Angola left OPEC. Will Nigeria follow?
Luanda took issue with OPEC’s insistence it lower production as it struggles to keep its aging, under-resourced wells pumping, and it decided on Thursday to cut ties with the oil-producing bloc. It is the third country after Ecuador and Qatar to leave OPEC in the last five years. Angola’s defection won’t push down the price you pay at the gas pump (they produce just 2% of the cartel’s output), but it throws into stark relief the diverging interests among the group's membership.
“The problem with OPEC has always been that the smaller countries are price takers, not price makers,” said Raad Alkadiri, Eurasia Group’s managing director for Climate, Resources, and Energy. While Saudi Arabia and Russia want oil output cuts to buoy prices, Angola has seen its production shrink some 40% in the last 8 years, thanks in part to outdated equipment and underinvestment. Luanda isn’t keen to sacrifice revenue it needs badly to satisfy Riyadh’s goals — and may see its interests best served by pumping as much as it can as fast as it can.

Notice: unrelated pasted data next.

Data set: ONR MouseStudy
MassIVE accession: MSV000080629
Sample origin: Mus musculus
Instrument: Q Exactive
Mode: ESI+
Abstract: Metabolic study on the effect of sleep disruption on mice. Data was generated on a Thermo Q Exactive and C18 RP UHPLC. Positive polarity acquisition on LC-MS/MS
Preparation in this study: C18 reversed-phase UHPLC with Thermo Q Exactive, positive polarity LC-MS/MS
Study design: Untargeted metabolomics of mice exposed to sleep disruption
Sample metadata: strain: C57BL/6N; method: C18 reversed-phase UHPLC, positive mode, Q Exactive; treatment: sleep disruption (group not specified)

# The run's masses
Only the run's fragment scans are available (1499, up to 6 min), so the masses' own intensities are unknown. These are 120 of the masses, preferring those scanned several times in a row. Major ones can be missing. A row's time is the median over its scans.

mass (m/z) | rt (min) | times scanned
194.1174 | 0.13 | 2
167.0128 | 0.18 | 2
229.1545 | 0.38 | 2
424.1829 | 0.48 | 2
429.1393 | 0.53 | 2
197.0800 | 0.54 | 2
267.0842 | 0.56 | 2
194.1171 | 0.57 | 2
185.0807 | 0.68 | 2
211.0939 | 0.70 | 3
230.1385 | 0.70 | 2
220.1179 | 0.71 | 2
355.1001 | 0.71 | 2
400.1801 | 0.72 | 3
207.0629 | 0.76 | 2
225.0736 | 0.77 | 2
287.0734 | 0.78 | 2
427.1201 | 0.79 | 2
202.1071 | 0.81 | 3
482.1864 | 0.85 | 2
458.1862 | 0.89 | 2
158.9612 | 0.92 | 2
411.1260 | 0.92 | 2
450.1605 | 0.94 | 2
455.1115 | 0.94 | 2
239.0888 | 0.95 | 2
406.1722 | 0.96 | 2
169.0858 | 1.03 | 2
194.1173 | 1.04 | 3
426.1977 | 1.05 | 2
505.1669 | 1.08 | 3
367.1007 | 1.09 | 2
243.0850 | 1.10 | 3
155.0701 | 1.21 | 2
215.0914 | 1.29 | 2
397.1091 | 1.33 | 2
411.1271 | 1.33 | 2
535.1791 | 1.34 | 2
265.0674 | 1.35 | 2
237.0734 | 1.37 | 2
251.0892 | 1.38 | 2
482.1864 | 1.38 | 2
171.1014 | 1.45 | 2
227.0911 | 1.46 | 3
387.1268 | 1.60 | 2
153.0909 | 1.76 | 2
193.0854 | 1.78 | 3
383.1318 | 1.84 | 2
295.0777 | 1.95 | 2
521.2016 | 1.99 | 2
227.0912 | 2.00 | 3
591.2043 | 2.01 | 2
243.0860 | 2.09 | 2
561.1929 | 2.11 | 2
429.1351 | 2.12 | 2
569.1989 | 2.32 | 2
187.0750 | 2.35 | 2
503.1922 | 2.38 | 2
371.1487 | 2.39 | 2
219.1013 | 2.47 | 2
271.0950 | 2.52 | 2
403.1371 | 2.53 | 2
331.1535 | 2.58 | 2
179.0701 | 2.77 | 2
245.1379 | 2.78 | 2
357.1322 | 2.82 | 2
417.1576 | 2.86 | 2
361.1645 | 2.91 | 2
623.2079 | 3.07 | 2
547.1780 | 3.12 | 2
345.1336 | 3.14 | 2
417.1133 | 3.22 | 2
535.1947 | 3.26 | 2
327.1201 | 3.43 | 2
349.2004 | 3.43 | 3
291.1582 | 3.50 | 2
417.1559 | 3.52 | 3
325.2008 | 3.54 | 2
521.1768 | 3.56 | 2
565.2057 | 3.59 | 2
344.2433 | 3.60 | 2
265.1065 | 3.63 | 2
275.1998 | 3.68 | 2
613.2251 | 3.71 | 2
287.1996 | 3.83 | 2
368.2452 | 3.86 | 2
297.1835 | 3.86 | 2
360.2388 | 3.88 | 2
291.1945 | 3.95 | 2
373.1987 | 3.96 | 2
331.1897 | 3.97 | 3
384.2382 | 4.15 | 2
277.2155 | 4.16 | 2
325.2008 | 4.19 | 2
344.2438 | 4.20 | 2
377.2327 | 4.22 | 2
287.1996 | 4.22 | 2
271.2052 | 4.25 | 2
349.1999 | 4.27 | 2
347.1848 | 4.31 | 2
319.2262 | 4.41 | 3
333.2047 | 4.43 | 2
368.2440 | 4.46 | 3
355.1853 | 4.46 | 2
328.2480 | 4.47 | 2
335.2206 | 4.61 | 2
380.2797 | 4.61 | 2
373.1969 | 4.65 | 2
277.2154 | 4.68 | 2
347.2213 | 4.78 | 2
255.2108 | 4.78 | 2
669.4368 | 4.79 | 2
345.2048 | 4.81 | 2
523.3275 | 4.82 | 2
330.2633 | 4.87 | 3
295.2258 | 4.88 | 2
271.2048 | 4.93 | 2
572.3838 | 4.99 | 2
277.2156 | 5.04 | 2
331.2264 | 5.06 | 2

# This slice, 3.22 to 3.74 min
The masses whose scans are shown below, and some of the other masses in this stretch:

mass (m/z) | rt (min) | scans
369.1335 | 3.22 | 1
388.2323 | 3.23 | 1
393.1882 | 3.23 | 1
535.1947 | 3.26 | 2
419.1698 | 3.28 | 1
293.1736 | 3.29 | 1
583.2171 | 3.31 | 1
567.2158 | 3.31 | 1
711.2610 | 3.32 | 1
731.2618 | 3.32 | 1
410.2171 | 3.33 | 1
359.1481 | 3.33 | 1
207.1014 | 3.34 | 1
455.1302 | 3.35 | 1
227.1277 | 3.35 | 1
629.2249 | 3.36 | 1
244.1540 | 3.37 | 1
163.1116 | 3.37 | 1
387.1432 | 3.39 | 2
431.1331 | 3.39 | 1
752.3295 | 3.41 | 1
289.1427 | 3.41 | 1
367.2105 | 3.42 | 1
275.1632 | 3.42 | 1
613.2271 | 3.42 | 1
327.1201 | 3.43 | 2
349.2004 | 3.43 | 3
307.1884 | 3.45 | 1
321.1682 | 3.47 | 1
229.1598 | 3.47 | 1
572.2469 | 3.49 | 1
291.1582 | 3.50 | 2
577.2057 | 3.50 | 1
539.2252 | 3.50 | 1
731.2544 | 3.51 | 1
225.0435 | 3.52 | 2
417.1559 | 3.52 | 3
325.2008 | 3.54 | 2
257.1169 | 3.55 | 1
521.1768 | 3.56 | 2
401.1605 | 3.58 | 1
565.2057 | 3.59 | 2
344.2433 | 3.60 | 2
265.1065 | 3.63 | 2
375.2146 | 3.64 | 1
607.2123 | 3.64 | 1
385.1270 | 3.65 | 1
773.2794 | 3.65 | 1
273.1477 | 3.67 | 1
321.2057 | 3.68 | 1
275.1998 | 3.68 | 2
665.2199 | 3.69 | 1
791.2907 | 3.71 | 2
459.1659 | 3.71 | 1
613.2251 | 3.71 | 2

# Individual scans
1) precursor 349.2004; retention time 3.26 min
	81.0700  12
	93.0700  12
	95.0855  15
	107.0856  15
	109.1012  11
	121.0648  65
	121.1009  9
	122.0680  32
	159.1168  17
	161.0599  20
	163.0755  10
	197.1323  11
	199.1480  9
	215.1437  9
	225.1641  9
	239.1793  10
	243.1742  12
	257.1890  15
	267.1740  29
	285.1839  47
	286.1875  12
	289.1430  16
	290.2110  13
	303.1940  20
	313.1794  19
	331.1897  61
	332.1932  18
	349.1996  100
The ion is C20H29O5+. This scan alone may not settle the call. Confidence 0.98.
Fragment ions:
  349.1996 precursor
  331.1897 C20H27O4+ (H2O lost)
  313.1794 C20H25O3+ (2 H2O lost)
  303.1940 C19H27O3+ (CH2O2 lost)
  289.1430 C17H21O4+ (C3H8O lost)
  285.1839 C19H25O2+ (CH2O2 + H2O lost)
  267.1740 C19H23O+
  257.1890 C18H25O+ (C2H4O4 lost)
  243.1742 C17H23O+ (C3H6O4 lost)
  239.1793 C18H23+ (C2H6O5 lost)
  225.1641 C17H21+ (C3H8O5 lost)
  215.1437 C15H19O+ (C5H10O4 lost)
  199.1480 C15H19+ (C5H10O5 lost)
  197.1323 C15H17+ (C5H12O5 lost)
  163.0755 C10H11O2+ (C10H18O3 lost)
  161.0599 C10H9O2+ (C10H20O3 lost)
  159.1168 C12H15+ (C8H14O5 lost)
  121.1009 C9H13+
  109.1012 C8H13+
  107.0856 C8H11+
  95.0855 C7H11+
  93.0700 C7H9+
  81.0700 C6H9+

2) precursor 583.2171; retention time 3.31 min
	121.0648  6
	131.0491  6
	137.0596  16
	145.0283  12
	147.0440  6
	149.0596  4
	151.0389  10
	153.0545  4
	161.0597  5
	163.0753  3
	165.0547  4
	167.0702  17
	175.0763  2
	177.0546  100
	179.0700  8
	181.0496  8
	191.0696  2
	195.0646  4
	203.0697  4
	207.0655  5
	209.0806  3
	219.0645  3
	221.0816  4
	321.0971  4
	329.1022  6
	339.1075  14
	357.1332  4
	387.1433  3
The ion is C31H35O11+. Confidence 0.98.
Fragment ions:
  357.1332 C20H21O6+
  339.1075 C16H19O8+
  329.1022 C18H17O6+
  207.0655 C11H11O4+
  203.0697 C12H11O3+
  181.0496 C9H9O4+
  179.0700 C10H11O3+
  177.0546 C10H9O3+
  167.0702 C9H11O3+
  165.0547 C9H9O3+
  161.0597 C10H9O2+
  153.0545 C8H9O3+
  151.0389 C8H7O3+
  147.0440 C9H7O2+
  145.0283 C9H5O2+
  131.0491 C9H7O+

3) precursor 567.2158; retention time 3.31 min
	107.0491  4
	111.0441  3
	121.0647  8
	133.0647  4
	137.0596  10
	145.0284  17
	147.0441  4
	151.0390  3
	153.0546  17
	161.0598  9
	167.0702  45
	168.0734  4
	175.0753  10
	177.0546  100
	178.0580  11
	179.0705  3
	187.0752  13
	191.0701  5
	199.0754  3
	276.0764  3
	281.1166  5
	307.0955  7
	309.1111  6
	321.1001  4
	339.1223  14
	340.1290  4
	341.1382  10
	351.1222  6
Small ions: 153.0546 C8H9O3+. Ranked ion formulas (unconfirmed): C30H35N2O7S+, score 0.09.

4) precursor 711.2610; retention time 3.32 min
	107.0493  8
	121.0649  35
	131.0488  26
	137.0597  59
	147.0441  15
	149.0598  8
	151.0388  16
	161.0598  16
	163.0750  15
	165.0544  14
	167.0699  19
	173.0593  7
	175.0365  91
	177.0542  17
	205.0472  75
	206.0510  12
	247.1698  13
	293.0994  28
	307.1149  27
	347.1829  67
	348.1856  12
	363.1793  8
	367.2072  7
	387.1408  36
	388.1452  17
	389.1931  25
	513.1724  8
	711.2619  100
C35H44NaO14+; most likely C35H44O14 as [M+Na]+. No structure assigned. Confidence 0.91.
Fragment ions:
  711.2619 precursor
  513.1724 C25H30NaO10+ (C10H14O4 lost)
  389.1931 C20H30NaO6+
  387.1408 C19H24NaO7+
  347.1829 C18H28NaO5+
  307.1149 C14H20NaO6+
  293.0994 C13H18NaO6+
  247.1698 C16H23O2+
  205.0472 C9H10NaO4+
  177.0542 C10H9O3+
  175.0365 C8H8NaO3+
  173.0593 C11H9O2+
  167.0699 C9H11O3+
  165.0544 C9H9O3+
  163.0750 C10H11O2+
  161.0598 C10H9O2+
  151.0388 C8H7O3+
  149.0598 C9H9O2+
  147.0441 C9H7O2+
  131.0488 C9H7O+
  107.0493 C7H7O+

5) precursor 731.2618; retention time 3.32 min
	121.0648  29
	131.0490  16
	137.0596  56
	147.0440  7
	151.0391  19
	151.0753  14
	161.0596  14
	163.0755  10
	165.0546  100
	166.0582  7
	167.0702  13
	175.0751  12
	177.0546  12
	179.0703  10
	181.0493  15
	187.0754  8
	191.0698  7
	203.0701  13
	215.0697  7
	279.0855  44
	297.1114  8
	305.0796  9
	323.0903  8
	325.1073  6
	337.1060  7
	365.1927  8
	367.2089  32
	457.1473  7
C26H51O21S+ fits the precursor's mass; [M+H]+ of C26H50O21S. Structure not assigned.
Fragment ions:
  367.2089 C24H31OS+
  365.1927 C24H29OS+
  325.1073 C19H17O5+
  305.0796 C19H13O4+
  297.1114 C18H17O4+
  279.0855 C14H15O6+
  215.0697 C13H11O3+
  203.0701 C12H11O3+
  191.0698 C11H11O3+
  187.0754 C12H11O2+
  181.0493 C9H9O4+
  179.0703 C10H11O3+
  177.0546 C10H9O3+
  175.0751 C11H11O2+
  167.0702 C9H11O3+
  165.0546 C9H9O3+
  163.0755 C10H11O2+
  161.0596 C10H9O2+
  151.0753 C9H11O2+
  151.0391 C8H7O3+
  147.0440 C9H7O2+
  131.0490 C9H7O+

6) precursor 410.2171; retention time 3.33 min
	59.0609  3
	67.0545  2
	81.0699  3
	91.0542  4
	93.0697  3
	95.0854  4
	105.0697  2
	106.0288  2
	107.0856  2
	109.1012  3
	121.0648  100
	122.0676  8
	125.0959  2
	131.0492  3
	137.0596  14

“If you look to a world where it's not just cheap production of hydrocarbons at scale that gives you a competitive edge, but clean, cheap production at scale, then Angola probably won't be able to compete in the longer term,” said Alkadiri, referring to Angola’s inability to raise investments for the cutting-edge tech that can make oil production somewhat less damaging to the environment.
While OPEC may not be too upset to see Angola leave, its departure opens questions about what Nigeria will do with its much more significant oil reserves. Alkadiri says Abuja is sure to leverage Angola’s departure for better terms on its production quotas, but if push comes to shove, OPEC is content to soldier on without Nigeria as it faces similar challenges attracting investment.
“As long as the upside for those states is capped by their own investment challenges, OPEC can live with them leaving,” said Alkadiri.